Dimorphic Tosale Moth (Tosale oviplagalis)
Detailing the physical features, habits, territorial reach and other identifying qualities of the Dimorphic Tosale Moth.
Updated: 6/19/2018; Authored By Staff Writer; Content ©www.InsectIdentification.org
The Dimorphic Tosale moths come in a two different color schemes: one for males, one for females.
Dimorphism is a characteristic that denotes a physical difference between the sexes of living things beyond reproductive parts. This could mean different body shape, size, color, or even a combination of such differences. In the case of the Dimorphic Tosale, the variation is color. Males are brown with a dark brown almond-shaped patch on each forewing. These patches look like a pair of eyes when wings are open and flat. Males also have an overall pinkish hue. The overall color of a female is a pale shade of gray. Females have the same almond-shaped patches, but their color is more black than brown. In some individual moths, these patches are deep, mossy green. Both genders tend to curl the tip of the abdomen upward while laying the wings down flat when resting. When seen from above in this resting position, the combination of the dark-colored 'eyes' on the wings and the abdomen tip resemble the face of a raccoon. All Dimorphic Tosale Moths have hairy legs and white 'feet'.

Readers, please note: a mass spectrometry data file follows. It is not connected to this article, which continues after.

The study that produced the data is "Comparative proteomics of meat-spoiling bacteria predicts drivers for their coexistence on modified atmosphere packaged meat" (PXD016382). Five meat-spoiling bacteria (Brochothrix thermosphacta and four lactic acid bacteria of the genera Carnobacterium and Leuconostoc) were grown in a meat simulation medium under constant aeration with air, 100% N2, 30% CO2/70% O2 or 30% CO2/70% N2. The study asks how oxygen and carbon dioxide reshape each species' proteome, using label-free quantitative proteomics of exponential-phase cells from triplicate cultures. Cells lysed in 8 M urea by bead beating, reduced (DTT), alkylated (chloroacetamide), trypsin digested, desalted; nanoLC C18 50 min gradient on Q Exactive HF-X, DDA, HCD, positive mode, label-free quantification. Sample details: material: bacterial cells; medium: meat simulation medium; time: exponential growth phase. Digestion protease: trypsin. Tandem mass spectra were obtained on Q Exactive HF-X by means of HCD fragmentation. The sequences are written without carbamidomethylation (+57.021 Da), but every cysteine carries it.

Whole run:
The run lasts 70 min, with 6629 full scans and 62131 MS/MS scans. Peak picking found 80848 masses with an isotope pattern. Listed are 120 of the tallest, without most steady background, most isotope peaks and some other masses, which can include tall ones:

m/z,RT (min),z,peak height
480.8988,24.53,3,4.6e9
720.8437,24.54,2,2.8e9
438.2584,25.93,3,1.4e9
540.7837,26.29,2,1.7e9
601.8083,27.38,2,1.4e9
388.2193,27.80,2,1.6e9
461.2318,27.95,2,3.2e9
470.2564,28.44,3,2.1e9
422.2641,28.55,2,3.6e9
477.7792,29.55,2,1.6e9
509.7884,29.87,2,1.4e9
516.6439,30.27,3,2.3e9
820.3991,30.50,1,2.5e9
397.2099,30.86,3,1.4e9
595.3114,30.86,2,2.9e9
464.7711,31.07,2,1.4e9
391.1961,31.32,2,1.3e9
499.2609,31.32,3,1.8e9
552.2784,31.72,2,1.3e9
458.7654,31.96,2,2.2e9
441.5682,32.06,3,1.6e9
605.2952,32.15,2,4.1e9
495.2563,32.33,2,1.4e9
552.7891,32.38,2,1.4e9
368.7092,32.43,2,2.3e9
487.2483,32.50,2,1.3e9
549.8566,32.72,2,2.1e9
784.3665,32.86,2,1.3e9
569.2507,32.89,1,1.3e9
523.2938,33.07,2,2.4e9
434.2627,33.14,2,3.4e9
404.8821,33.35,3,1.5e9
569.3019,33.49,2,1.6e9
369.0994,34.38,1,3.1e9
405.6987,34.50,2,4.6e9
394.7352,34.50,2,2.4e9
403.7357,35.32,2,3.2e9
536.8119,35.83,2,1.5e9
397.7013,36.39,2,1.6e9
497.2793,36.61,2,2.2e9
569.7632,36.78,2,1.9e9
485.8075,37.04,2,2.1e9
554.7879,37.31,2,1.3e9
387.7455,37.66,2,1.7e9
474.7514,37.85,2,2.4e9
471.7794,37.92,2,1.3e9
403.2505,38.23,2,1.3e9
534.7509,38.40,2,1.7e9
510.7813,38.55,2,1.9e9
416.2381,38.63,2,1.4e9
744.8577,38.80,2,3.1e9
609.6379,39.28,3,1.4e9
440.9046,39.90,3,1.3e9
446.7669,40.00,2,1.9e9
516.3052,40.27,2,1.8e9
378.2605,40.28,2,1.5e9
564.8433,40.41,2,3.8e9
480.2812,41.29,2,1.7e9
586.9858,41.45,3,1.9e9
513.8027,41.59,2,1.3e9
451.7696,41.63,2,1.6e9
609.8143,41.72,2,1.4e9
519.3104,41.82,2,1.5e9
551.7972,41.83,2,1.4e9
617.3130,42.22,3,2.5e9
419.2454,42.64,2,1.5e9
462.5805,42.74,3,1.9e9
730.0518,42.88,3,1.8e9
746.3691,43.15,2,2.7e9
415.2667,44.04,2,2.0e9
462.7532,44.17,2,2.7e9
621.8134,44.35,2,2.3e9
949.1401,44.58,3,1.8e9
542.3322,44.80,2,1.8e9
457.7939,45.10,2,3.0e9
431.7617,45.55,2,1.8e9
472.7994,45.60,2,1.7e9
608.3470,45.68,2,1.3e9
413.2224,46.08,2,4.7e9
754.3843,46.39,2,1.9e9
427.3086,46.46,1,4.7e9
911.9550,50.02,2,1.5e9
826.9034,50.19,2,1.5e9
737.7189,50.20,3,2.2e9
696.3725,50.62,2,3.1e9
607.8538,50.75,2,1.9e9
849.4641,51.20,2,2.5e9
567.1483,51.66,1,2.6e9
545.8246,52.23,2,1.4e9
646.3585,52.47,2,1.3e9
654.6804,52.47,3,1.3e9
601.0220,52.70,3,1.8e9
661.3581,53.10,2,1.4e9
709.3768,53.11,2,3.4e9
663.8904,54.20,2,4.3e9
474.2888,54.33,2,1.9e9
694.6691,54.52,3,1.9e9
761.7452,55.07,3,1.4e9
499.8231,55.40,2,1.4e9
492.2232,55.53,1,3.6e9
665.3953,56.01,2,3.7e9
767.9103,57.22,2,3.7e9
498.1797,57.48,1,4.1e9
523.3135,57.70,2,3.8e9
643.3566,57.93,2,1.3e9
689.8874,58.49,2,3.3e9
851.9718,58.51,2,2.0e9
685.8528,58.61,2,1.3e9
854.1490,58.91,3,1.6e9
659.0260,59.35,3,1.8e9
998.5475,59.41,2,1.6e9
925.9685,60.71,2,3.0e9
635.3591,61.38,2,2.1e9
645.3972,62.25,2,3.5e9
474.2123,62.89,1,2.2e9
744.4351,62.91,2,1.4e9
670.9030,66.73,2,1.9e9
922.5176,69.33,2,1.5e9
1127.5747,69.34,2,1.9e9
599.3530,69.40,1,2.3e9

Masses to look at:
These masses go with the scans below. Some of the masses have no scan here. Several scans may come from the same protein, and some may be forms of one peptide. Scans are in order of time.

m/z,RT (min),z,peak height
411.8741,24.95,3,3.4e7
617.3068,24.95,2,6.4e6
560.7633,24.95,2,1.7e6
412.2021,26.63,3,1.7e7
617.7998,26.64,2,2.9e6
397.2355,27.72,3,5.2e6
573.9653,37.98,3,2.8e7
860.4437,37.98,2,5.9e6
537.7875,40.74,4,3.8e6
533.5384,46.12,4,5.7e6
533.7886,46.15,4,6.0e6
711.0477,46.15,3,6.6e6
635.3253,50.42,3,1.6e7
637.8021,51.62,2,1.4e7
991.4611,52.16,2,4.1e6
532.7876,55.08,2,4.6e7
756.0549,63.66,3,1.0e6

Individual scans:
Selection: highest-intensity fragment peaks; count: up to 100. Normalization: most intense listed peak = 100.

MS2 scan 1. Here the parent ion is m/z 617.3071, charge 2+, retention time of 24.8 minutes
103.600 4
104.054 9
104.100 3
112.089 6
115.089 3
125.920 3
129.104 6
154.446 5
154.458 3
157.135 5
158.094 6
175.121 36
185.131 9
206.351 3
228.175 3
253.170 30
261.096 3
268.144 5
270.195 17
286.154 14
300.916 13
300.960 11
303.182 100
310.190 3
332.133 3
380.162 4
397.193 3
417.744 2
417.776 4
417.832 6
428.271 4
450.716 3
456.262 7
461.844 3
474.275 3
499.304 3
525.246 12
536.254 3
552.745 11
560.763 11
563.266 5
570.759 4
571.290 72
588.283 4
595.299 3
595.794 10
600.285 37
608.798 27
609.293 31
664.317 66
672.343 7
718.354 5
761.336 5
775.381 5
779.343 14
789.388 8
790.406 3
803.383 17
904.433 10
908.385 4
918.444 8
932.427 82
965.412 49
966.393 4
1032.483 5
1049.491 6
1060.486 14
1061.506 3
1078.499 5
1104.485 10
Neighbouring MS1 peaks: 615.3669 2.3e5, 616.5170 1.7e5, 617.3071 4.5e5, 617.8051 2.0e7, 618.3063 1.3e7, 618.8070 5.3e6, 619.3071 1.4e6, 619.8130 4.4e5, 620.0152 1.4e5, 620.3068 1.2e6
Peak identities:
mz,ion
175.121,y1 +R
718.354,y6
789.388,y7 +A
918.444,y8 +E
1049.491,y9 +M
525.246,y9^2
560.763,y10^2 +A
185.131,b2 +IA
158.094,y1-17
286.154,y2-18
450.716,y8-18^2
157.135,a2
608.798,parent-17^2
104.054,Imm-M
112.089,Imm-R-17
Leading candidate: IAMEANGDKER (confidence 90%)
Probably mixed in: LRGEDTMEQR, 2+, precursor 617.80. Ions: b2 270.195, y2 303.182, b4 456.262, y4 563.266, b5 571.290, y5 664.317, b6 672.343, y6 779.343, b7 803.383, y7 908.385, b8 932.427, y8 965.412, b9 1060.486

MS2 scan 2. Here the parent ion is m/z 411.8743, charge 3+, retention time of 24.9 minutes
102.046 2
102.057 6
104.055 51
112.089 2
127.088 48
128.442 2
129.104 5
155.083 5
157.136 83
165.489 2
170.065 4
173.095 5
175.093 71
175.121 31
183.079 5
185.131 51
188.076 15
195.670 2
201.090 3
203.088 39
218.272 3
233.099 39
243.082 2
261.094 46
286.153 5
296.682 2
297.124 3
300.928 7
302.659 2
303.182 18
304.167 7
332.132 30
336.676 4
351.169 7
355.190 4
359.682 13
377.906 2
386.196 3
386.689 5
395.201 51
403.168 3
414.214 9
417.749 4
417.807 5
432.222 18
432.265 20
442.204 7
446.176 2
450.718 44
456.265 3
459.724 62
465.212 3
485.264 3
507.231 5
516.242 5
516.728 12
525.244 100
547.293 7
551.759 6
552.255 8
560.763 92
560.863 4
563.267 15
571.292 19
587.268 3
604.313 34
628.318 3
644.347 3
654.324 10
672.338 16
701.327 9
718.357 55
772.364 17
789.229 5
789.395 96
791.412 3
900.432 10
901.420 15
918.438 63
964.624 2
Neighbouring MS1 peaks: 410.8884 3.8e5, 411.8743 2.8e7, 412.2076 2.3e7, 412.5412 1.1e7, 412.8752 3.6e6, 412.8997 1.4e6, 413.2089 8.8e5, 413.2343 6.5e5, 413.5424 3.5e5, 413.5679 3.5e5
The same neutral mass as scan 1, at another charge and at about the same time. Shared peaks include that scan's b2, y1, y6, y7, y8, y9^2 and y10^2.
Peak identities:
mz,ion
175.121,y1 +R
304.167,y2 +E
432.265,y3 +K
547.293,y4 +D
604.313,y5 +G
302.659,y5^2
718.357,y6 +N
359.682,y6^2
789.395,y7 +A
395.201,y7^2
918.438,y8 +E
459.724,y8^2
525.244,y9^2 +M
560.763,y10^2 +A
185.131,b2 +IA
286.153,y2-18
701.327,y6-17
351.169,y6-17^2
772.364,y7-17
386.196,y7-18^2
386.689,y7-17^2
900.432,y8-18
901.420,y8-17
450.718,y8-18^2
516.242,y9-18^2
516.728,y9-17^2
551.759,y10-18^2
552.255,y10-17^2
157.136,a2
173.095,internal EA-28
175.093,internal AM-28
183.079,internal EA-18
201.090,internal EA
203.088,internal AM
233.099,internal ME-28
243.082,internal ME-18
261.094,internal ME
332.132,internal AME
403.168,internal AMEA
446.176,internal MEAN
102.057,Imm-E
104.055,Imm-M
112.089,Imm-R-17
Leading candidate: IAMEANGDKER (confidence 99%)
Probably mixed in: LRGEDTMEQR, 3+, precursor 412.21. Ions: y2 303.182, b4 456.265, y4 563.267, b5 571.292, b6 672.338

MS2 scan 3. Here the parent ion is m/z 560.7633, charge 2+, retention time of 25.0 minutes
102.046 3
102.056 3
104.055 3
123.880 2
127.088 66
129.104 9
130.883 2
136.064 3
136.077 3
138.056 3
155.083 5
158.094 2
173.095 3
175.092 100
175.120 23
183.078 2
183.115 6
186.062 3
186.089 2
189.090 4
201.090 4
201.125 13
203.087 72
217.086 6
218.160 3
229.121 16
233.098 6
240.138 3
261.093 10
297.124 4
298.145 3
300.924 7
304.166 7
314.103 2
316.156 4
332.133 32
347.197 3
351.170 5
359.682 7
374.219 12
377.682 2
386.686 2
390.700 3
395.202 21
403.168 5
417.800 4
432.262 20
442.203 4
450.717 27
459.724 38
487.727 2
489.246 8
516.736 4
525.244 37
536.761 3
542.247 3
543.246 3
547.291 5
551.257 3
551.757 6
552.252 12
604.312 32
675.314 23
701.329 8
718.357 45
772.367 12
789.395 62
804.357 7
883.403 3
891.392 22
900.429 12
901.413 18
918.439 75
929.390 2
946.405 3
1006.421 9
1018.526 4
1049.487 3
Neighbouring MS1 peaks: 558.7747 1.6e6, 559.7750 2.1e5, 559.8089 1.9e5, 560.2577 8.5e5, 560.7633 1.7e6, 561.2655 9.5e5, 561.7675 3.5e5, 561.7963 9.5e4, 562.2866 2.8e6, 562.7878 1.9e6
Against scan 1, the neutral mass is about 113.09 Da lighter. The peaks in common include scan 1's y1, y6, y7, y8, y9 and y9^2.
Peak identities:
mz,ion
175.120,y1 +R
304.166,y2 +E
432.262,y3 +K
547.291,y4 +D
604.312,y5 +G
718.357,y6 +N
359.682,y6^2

The food plant and details about early life stages of the Dimorphic Tosale are not known. Adults are active during the summer and are common in eastern parts of the continent.